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Charles Willson Peale Self-Portrait

Charles Willson Pealec. 1791

Smithsonian's National Portrait Gallery

Smithsonian's National Portrait Gallery

Born Queen Anne's County, Maryland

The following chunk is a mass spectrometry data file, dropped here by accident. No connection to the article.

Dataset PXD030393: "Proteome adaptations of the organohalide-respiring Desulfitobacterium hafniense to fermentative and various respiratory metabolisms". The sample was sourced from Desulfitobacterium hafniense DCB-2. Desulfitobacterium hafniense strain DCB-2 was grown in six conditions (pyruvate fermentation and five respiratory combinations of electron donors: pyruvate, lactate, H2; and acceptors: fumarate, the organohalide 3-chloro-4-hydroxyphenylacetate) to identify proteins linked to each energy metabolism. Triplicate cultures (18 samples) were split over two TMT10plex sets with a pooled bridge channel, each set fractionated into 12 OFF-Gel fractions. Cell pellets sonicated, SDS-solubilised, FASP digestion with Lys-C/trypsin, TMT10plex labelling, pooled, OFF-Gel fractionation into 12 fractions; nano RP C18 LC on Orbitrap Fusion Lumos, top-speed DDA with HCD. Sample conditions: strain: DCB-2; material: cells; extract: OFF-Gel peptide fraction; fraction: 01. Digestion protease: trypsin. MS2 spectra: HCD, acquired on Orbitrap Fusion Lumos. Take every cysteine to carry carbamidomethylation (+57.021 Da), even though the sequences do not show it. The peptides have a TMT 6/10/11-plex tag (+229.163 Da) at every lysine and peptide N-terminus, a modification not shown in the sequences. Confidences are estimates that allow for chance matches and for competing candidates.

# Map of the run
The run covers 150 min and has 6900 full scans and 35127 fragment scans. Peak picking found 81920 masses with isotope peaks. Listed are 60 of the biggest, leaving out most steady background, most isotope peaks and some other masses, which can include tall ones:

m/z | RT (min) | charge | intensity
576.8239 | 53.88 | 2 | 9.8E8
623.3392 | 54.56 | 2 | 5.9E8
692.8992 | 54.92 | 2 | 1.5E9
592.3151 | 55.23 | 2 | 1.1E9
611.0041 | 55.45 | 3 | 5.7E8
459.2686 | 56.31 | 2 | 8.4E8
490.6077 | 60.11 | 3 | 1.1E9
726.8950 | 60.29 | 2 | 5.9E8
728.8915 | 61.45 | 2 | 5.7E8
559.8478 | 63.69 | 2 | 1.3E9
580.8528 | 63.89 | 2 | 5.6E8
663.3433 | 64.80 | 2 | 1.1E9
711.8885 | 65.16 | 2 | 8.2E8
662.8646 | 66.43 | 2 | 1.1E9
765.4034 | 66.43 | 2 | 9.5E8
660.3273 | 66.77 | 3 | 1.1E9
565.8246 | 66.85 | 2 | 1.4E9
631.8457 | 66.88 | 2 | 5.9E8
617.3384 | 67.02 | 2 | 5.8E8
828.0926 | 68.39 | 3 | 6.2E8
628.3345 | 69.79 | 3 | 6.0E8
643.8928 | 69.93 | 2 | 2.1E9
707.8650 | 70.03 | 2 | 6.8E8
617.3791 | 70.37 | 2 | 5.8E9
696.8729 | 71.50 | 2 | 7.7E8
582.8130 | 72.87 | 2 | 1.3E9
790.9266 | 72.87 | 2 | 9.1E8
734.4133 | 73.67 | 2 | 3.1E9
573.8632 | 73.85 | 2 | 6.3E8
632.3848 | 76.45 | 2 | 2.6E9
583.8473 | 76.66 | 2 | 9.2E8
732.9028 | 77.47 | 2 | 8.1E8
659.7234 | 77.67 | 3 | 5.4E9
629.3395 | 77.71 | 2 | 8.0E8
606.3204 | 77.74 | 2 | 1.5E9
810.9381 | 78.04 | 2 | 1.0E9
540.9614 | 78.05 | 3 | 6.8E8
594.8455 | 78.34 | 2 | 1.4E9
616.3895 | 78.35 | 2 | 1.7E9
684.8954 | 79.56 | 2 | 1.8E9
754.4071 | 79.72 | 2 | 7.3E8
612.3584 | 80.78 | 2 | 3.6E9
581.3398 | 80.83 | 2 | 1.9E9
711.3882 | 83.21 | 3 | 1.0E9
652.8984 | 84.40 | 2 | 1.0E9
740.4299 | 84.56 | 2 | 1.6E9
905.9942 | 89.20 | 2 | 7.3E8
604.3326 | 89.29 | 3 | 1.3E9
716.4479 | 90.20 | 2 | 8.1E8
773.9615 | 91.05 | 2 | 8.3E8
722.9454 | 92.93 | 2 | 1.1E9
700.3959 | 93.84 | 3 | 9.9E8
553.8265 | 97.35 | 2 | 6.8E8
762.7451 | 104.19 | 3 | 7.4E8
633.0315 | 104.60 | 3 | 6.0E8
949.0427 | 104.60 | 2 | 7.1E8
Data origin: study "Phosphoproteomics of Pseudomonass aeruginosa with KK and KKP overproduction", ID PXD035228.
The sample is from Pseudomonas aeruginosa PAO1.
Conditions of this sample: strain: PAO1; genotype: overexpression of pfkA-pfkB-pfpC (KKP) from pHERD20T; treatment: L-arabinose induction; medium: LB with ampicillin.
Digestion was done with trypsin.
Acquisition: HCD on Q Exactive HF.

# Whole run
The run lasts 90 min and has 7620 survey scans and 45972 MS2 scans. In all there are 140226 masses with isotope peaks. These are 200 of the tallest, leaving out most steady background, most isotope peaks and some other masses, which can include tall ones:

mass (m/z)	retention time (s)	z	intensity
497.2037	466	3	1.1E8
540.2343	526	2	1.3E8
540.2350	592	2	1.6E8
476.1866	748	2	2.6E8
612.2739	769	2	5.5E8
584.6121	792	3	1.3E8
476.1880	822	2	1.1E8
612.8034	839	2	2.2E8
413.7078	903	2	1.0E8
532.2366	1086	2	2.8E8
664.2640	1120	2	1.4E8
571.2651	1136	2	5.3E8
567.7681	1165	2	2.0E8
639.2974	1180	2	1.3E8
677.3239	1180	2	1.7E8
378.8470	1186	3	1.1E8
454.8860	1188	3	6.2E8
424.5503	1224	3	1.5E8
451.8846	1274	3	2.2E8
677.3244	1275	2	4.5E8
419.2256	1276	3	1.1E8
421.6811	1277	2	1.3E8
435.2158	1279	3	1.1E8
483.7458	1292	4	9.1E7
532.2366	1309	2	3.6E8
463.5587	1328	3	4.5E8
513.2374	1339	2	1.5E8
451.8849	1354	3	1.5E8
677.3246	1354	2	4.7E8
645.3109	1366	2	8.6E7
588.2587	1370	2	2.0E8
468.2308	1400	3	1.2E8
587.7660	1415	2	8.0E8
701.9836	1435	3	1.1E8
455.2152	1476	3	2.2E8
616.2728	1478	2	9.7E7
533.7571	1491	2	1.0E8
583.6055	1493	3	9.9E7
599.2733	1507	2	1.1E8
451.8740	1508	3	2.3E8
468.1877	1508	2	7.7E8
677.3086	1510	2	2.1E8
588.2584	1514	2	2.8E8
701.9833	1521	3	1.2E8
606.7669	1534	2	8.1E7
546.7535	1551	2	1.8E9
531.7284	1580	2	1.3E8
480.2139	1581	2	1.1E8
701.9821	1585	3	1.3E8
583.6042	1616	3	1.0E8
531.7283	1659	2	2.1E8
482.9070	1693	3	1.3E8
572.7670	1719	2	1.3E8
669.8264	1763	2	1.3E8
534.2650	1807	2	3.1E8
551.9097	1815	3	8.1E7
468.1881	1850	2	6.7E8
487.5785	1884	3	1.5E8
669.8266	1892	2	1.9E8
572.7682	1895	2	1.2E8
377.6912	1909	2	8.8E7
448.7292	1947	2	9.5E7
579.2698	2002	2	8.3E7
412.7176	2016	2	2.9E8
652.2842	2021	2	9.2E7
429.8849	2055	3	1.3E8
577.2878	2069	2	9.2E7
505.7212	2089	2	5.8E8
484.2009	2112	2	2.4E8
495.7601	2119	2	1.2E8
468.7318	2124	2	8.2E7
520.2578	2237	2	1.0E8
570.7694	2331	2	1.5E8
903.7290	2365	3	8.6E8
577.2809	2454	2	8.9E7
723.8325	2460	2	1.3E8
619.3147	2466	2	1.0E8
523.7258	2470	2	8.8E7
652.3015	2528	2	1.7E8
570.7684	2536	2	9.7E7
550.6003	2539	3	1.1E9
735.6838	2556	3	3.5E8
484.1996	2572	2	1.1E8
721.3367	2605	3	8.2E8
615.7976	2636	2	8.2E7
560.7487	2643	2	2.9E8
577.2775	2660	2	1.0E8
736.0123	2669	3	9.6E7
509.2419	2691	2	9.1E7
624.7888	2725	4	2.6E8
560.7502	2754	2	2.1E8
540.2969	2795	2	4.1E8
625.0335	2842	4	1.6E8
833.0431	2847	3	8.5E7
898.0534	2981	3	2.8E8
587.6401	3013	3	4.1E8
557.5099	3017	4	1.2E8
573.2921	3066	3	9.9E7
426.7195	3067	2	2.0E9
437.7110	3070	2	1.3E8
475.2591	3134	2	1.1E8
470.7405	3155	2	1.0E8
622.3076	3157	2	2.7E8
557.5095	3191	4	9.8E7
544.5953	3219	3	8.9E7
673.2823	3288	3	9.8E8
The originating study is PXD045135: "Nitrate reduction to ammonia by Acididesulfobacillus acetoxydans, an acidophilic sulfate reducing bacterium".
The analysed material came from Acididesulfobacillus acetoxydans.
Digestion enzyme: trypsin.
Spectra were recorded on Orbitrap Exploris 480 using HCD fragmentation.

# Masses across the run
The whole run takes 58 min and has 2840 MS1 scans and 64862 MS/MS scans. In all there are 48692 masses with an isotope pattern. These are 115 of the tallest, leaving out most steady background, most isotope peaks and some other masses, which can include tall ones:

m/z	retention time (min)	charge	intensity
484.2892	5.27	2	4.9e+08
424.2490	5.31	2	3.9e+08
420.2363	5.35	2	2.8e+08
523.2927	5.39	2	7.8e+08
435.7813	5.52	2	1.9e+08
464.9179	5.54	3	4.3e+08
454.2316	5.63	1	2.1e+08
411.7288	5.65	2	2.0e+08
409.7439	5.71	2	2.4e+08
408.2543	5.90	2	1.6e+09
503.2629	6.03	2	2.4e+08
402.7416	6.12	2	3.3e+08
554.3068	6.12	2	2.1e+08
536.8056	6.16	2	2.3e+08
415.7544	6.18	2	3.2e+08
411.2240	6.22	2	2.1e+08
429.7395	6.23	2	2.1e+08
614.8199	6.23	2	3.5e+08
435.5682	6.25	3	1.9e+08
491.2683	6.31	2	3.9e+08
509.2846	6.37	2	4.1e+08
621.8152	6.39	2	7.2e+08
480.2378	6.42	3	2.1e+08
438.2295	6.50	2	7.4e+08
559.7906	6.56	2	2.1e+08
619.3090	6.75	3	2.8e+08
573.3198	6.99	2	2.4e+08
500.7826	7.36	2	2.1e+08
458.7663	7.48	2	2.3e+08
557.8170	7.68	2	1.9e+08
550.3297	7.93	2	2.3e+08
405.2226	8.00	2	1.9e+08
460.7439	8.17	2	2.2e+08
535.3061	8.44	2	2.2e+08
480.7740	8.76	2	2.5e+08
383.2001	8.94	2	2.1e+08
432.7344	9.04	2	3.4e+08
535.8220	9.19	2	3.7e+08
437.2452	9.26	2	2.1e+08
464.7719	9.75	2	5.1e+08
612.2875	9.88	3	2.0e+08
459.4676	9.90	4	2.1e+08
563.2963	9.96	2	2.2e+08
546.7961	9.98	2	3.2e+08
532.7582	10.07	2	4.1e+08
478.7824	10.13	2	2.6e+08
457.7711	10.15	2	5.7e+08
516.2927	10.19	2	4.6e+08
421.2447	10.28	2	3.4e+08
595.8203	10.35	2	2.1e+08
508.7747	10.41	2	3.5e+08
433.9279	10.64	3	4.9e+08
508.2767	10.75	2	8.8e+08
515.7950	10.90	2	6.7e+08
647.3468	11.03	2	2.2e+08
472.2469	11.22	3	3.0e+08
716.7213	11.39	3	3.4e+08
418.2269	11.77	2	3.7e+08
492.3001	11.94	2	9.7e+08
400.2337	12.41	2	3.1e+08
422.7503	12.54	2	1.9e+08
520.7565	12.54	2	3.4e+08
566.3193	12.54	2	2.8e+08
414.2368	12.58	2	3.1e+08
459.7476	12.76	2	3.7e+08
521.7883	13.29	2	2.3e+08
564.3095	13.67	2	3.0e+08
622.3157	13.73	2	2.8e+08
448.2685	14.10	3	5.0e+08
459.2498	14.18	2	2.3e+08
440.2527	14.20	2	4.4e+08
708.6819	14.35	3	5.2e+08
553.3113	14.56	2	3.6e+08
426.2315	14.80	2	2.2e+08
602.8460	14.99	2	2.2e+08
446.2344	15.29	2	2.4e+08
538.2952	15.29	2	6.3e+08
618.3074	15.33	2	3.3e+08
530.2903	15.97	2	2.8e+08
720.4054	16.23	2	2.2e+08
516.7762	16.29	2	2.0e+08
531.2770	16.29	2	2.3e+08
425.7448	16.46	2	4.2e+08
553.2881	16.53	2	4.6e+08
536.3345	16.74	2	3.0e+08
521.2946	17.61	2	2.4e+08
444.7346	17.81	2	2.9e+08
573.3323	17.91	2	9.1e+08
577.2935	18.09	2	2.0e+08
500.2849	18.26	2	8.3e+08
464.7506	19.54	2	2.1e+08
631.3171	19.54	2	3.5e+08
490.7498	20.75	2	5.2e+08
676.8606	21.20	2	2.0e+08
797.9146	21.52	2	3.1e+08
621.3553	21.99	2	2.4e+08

A creative and energetic force throughout the Revolutionary era and the early Republic, Charles Willson Peale moved to London in 1767 to study painting with Benjamin West. In 1769 he returned to Maryland, where he made portraits of landowners and their families before settling in Philadelphia in 1776. Peale, a militiaman and political figure, sided with radical factions during and after the Revolution, and painted portraits of national heroes in the fight for independence. His portrait gallery became a feature of his Philadelphia Museum—the nation's first significant museum of natural history—which opened to the public in 1786. His energy and abilities made him a sought-after painter of portraits of George Washington, a correspondent of Thomas Jefferson, and the leader of an expedition to exhume the skeleton of a mastodon. Members of his large family followed in his footsteps as artists, scientists, and museum entrepreneurs.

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